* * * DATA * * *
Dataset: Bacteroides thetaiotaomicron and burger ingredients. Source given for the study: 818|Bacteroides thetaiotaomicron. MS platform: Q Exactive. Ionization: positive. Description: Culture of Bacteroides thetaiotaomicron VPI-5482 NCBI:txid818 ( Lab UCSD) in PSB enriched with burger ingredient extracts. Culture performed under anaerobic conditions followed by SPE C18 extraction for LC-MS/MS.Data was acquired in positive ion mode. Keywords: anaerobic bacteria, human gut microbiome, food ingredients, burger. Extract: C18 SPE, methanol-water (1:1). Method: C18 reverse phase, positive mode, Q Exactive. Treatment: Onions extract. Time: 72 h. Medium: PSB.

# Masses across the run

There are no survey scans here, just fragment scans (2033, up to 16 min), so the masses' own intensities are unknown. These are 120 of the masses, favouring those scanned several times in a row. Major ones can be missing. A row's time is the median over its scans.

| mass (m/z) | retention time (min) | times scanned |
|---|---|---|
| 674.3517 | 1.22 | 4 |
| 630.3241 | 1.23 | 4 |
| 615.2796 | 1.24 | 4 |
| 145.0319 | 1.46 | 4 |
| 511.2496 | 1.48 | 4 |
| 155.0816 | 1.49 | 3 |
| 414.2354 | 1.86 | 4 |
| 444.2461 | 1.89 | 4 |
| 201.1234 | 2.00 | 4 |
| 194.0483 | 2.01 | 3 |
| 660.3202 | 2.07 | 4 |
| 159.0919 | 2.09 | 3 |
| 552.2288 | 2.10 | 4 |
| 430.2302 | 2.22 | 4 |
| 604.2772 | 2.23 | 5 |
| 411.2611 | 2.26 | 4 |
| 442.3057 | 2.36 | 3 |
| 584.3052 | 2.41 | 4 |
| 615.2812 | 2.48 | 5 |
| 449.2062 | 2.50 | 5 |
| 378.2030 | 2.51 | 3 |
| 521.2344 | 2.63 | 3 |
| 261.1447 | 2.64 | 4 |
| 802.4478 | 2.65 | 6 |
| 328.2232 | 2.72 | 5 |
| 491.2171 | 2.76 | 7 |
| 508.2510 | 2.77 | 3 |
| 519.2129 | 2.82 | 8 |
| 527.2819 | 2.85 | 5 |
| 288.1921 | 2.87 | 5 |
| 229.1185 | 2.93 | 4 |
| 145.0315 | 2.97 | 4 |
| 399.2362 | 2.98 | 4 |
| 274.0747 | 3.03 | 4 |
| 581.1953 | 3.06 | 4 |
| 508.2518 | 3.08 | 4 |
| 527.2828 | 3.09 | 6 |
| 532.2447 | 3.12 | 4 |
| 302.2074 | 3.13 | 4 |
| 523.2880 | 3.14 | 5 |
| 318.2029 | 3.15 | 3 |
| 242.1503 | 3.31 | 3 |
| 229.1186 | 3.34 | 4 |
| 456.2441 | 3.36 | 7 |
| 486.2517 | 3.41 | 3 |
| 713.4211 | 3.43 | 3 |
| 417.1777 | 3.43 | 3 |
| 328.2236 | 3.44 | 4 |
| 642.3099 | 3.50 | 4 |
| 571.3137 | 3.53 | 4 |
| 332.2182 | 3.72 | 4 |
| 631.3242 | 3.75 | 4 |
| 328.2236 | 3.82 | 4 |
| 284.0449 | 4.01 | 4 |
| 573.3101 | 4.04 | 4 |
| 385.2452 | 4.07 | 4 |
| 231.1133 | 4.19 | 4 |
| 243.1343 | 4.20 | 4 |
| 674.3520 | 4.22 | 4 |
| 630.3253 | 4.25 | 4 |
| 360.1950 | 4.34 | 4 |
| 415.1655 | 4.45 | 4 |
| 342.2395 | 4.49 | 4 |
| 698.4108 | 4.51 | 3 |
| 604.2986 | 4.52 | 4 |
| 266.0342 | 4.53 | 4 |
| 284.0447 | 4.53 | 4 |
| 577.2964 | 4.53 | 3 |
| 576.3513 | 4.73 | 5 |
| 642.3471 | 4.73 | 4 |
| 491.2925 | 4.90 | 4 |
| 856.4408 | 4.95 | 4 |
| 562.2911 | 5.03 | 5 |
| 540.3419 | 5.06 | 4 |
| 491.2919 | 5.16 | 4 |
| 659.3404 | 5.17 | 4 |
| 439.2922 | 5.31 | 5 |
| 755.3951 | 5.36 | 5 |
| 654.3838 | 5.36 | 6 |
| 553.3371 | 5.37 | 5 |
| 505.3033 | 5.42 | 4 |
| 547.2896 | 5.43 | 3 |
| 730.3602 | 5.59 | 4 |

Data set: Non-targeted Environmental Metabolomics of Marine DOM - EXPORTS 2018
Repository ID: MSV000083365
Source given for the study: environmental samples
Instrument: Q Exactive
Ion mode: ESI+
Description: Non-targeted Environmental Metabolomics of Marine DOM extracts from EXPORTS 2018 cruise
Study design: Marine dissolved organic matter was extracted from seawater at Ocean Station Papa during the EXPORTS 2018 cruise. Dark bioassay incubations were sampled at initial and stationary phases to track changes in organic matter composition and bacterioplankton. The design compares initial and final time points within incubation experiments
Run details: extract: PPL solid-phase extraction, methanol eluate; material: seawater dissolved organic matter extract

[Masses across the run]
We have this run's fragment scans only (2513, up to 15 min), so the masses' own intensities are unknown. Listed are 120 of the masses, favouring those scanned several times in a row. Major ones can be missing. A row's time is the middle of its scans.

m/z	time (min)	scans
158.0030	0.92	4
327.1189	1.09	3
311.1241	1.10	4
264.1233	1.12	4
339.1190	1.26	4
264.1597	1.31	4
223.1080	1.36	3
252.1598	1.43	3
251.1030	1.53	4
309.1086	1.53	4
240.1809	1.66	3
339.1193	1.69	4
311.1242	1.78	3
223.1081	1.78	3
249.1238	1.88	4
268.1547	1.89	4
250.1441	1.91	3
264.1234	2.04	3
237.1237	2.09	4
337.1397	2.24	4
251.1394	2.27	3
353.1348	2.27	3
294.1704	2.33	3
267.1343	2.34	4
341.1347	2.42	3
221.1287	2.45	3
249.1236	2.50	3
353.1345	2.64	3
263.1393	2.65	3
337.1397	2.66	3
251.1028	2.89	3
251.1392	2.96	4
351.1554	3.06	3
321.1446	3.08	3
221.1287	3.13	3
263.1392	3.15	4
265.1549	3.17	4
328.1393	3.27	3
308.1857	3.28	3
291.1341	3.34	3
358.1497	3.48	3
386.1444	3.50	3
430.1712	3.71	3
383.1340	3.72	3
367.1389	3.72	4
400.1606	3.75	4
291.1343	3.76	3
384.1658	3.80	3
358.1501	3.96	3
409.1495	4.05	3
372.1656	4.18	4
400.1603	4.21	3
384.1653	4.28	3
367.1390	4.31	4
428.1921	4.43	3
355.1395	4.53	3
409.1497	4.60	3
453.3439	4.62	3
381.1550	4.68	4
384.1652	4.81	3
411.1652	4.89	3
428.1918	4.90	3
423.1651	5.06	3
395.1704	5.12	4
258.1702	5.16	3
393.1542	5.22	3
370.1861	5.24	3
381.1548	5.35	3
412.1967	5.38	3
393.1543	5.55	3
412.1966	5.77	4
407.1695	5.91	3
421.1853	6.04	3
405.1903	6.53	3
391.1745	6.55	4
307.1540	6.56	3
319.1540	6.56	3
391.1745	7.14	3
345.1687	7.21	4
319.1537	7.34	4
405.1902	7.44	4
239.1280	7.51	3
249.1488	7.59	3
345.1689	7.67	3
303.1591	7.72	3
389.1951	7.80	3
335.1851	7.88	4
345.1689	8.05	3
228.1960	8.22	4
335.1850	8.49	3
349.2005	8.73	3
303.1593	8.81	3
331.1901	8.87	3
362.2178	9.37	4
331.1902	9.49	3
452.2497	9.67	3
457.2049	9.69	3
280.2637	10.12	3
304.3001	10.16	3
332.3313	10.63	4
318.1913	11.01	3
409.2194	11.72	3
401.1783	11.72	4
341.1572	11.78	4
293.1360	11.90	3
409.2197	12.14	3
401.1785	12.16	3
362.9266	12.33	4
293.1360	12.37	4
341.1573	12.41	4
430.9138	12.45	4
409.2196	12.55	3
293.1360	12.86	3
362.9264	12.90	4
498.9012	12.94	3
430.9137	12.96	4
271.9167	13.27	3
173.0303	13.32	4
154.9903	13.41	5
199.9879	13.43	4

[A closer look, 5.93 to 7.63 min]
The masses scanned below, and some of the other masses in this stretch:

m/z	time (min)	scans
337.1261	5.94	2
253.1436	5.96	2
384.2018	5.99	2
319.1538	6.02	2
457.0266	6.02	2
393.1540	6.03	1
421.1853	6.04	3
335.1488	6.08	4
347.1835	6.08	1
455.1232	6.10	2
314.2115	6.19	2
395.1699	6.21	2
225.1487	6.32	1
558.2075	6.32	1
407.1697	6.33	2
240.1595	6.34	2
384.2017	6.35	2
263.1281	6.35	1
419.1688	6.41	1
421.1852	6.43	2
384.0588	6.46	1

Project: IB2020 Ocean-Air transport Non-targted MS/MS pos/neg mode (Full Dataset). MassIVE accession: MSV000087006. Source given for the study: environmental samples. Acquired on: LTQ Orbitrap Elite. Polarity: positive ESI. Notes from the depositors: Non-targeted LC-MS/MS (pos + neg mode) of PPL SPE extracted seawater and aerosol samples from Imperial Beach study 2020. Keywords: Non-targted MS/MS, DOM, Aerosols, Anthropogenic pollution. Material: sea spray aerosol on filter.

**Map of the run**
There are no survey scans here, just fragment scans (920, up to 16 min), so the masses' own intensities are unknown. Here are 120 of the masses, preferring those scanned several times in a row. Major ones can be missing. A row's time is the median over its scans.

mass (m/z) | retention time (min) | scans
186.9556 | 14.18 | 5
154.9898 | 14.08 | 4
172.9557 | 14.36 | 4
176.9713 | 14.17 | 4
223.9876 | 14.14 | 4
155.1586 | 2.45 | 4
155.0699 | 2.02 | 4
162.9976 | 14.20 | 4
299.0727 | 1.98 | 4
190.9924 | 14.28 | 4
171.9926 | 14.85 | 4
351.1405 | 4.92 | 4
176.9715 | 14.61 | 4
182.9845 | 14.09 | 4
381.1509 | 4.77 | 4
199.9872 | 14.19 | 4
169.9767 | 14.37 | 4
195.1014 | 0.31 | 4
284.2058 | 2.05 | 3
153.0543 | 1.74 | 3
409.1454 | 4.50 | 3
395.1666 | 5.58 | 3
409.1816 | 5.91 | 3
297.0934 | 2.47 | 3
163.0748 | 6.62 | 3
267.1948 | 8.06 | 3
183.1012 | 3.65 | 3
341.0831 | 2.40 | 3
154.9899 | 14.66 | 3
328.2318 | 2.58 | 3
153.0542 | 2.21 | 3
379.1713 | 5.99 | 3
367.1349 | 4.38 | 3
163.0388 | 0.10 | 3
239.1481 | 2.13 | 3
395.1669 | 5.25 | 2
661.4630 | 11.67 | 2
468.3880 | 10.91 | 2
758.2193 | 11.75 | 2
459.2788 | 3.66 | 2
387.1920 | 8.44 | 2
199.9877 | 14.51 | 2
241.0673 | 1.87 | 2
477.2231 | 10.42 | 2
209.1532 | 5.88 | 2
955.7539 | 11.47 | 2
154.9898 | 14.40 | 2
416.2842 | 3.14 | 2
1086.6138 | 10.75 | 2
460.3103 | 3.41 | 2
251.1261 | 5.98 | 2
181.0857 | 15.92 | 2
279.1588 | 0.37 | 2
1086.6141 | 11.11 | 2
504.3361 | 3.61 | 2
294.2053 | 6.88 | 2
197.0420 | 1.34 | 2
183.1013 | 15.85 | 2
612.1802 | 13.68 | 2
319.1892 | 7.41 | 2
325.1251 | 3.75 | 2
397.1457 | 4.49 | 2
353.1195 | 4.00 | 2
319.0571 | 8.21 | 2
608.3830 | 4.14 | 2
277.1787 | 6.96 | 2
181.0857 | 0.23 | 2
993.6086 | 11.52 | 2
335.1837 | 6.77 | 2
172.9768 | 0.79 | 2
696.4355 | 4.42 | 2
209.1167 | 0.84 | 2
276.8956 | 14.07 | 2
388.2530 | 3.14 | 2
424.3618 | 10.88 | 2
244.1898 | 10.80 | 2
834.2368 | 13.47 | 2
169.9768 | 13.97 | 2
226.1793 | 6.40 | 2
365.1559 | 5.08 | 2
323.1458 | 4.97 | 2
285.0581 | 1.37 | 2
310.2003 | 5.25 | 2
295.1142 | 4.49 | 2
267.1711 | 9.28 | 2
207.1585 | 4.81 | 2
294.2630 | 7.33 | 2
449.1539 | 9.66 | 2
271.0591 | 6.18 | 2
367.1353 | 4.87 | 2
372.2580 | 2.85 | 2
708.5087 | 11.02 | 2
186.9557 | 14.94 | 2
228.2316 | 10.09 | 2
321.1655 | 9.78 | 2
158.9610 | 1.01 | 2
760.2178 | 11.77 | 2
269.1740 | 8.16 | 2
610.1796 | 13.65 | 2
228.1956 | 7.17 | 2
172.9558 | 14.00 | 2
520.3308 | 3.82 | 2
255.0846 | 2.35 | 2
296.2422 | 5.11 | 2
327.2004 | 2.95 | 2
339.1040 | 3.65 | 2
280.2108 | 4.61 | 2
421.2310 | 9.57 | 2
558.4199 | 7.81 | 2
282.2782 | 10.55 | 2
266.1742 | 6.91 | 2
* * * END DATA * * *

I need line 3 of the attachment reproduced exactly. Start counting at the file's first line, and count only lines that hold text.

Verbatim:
There are no survey scans here, just fragment scans (2033, up to 16 min), so the masses' own intensities are unknown. These are 120 of the masses, favouring those scanned several times in a row. Major ones can be missing. A row's time is the median over its scans.